In last week’s fall finale of The Blacklist, Tom, one of the major characters was killed off in a very brutal way. Those following the British series Inspector Banks were jolted in one episode where a major character DI Annie Cabbot was killed. Blue Bloods killed (off screen/between seasons) a minor, but important to the series character, Linda, Detective Danny Reagan’s wife.
Near the end of last season, NCIS Los Angeles killed off Michelle, the wife of NCIS Agent Sam. Michelle’s roll wasn’t even as a regular, but as a recurring guest. But in a twist, the actor who played Grainger – Miguel Ferrier – a regular – died in real life. Instead of following suit, the writers and producers had Grainger quit NCIS and go off to some faraway place.
Perhaps the weirdest one is the actor who played the original Morse on the old Inspector Morse series. Yes, the producers had Morse die of a heart attack when they were killing the series. But not long after the segment aired, John Thaw, the actor who played Morse died also, but from throat cancer.
Lately, TV series seem to be in a killing mood. Want to delete a character from the series. Kill him. Actors playing the characters want more money than the new contract will offer. Kill off their characters.
So what does this have to do with fiction characters in novels? Maybe something as some of those series originated from books.
To me, killing off a character just to get them out of the TV series, out of the novel series, or even just out of a novel is a poor way to do it. If you are going to kill a character there must be a reason within the story itself, something with the character and his other relationship with another character or characters. Even in murder mysteries, characters are bumped off for some reason – maybe they were going to reveal something bad about the murderer, maybe they stood in the way for the murderer to inherit money, maybe revenge and yes even the so-called random killing spree where the killer kills for no apparent reason. there is always some reason even if just in the killer’s mind.
If a character in your novel dies from natural causes, it has to be worked into the plot. Let’s look at a scenario from Beyond Faith, my latest Beyond mystery. There are two brothers – Gerrard Olsen and Larry Olsen. Near the beginning one of them gets killed. Without giving any spoilers, I had to think which brother and why and of course, who killed the brother and what led up to the killer doing so. That doesn’t come out right at the beginning, but PI Dana Bowman and her fraternal twin brother PI Bast Overture, and Det. Sgt. Fielding are trying to find out. Like most of my mystery novels and short stories, it is not straightforward. It all rises from the characters – who they are – what they have gone through and are going through in life and would they cross that line to kill? That latter is very important for an author to consider. Some characters are such bad assess in what they do that killing is believable. Other bad ass characters commit a lot of crime and/or are mean and ill-treat the people in their lives, but draw the line at killing them. Then there is the so-called good character who is pushed beyond his limits to the point where they kill.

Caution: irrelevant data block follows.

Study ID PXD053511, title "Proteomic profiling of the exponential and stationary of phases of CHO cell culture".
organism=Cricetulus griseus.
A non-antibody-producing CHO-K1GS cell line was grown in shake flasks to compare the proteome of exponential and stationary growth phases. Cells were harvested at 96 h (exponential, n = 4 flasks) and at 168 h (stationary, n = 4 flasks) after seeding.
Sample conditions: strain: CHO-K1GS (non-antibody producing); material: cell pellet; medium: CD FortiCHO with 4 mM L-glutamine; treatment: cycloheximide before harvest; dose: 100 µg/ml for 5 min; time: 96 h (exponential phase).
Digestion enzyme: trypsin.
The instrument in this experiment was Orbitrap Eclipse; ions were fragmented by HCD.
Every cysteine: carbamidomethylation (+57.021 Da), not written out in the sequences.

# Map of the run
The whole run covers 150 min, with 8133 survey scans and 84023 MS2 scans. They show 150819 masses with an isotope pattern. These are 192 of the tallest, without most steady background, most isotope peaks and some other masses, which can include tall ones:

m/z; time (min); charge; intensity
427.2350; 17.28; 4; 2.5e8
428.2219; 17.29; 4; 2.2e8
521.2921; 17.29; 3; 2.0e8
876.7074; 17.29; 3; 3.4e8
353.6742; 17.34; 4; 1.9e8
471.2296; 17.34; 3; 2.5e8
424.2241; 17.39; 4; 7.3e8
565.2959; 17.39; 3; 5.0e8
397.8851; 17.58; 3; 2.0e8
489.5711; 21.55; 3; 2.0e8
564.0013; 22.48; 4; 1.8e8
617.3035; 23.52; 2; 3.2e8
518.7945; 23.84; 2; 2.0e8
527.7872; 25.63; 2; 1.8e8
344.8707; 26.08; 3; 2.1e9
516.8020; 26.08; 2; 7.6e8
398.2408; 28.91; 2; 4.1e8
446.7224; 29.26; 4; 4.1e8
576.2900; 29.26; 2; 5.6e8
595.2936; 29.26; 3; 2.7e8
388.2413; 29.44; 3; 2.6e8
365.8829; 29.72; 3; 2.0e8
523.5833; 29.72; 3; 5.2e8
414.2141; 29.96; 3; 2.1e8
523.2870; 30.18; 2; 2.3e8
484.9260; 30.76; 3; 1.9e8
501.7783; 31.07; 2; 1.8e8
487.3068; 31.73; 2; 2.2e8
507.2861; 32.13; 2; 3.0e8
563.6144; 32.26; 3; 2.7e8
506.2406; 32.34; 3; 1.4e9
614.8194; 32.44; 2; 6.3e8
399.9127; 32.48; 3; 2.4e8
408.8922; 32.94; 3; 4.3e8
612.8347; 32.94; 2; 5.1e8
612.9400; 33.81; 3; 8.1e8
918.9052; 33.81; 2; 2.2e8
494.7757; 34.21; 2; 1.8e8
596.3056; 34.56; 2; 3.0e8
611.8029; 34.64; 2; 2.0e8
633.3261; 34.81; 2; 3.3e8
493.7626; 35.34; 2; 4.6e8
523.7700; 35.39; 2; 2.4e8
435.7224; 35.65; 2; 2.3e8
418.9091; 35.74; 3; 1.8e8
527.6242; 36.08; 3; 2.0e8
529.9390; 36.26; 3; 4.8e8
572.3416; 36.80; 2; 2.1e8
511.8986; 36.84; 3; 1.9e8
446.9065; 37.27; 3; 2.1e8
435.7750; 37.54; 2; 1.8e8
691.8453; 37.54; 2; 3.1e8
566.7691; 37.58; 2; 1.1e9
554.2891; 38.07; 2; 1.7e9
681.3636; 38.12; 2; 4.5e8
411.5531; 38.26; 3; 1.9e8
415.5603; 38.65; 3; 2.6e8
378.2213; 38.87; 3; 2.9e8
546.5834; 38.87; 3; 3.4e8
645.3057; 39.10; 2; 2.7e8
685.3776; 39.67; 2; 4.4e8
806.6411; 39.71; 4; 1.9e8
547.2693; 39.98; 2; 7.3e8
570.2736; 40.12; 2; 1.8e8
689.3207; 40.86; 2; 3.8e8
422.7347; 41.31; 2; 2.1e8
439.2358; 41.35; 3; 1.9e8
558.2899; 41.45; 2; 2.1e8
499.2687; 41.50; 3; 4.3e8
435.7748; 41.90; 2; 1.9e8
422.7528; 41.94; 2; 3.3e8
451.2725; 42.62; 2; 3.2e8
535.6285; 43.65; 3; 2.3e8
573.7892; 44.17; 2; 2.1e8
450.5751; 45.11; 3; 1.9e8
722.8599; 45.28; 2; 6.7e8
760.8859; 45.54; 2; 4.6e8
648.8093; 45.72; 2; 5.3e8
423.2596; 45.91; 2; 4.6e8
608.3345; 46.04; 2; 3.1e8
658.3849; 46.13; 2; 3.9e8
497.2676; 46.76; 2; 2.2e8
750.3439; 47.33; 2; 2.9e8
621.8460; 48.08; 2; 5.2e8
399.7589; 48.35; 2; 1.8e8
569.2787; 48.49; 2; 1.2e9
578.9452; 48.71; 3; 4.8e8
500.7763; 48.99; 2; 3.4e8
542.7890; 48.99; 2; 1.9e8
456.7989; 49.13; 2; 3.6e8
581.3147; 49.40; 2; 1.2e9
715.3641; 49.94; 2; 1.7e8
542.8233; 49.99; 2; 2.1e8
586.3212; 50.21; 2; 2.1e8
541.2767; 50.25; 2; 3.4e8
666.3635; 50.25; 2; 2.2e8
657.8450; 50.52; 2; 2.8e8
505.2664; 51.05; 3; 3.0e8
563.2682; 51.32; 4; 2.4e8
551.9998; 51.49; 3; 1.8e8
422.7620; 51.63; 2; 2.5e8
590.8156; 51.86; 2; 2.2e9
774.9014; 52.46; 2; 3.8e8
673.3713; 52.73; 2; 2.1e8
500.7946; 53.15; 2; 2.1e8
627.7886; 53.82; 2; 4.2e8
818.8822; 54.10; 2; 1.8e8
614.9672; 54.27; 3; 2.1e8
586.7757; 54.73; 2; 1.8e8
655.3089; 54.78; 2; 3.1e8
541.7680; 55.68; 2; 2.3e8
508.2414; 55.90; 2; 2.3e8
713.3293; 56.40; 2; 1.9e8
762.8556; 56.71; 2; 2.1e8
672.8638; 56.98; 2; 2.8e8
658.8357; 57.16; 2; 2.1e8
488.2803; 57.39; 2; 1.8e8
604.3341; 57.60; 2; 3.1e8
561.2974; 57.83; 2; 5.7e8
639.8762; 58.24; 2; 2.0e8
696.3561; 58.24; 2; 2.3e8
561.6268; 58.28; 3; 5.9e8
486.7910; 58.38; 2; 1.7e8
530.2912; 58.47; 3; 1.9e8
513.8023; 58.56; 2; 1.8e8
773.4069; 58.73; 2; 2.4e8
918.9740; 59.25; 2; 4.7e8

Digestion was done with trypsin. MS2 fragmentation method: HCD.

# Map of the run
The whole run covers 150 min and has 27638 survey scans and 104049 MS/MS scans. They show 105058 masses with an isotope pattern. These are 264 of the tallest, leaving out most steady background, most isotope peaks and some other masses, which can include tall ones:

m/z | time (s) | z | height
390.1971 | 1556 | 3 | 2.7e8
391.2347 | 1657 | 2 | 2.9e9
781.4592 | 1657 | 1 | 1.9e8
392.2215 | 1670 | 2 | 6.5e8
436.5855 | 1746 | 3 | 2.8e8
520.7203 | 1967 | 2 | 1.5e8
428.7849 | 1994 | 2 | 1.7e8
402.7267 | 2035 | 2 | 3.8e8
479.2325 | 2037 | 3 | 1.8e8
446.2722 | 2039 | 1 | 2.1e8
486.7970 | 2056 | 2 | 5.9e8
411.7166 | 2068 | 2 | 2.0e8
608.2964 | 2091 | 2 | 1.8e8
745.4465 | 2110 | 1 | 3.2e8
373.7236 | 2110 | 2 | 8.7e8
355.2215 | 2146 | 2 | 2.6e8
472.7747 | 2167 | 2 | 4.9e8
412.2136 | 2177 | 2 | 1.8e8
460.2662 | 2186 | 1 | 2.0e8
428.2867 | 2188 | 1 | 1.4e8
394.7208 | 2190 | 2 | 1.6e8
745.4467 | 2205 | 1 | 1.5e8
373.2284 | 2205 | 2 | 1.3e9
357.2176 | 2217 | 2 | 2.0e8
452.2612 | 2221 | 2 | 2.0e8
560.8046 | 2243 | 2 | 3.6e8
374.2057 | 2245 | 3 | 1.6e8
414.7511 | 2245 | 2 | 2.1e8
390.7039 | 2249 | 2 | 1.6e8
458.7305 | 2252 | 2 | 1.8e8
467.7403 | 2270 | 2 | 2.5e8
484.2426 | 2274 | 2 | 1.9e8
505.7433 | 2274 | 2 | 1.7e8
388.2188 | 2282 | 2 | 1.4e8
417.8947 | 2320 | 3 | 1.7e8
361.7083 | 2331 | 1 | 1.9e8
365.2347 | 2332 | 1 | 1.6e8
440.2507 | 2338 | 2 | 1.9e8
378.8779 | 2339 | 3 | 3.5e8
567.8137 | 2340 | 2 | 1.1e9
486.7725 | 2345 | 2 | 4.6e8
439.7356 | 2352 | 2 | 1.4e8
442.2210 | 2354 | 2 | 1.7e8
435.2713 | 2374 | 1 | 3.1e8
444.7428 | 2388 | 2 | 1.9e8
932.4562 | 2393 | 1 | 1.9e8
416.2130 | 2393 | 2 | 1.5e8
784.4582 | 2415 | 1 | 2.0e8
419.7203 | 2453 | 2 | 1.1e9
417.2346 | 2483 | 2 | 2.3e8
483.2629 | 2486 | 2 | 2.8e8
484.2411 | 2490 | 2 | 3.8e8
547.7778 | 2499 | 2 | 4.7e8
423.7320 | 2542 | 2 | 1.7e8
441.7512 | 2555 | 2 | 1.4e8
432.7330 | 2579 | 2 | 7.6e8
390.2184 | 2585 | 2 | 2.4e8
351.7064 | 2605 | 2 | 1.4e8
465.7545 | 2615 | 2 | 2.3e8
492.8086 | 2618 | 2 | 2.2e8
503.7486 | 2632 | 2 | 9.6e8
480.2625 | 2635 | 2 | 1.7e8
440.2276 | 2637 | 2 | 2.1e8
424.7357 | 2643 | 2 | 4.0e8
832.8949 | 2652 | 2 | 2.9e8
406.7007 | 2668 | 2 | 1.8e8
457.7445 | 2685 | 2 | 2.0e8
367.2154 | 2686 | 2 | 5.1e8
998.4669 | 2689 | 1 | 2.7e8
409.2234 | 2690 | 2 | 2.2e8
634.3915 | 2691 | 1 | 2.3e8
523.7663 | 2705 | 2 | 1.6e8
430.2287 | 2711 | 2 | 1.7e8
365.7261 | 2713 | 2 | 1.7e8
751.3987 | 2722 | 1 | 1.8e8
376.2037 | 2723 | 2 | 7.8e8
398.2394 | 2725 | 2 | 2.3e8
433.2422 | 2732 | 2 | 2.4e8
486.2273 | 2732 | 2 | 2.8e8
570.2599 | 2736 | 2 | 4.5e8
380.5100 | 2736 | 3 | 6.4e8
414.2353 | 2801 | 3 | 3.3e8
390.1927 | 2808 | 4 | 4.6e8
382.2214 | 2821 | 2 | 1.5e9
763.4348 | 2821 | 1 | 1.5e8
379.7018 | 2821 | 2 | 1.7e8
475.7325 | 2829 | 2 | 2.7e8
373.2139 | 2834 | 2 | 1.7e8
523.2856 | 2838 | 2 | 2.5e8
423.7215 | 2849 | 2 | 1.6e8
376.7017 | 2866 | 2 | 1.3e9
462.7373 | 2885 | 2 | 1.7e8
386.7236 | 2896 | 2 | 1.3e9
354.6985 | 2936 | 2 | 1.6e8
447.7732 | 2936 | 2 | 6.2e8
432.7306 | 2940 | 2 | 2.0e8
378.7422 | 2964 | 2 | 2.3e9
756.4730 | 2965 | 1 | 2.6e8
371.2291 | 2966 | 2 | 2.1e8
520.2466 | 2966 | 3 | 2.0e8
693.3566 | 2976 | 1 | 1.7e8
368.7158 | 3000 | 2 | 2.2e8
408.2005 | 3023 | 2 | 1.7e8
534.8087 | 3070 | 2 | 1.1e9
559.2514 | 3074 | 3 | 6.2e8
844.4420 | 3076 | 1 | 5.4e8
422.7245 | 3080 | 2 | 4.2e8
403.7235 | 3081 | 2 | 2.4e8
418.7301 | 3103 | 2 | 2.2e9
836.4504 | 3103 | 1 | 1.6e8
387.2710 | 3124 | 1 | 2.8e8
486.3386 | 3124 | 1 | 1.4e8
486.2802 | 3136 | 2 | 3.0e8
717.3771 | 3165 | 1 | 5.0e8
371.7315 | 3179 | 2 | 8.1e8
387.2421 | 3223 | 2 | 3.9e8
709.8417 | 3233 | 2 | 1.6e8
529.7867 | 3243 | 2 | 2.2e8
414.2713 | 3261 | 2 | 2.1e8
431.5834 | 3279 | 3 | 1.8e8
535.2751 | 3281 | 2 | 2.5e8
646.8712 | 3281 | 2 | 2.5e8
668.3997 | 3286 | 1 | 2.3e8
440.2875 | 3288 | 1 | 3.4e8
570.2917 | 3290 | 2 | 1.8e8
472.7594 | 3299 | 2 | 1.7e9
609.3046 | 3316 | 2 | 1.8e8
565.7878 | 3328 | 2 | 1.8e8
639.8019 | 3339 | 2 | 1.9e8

Iit really all boils down to the character and the plot – and the two go hand in hand and drive each other. If you want one of your novel’s major characters to exit the novel, killing them may not be the only answer. That often comes across as lazy writing. Tthat can happen in mystery novels too, although when you get to the end and the good guy confronts the bad guy (or gal – guys don’t have the monopoly on being bad asses), the author has to “get rid” of the bad guy, but shooting her dead is not always the best way. The author has to consider who the good guy/gal is and how she would deal with it. Would she arrest the bad one? Or shoot him? Torture him? Push him into the lake and let him either swim or drown? Having said that, sometimes the good guy (or gal) isn’t the trigger-happy person, but is forced into a situation where it is ether the bad guy’s life or his. Then he might have to shoot – but not always to kill. Be creative. Many authors are. They have killers disappear during one novel only to return in a later novel. Chances are with this type of scenario, the novel’s protagonist probably has had some kind of a relationship with the baddie – so he will have to deal with the before and after. Unless you are a sociopath, you will be scarred by the death of someone close to you. You will have to grieve.
Back to Inspector Banks and the killing of Annie. That does not happen in the books by Peter Robinson the British series is based on. And to me that is a disrespect for the original author. True, TV series don’t follow the novels they come from and often go off the novel’s track, often for a good reason. They can’t get all the novel contents in a movie or limited TV program. And series have to expand beyond the novel’s plot.
Killing a character on TV or in a novel shouldn’t be done just to eliminate him. There has to be a reason – beyond the character just being bad or leaving the TV series. Haven’t these producers heard of just getting another actor to play the part? It was done years ago with the comedy series Bewitched when the actor playing the husband died. And it was done recently with the British series Jack Taylor. A different actress now plays the part of Kate. Both work.
What are your thoughts and ideas on killing off characters in books and TV. Do you kill of any of your fiction characters? Why or why not?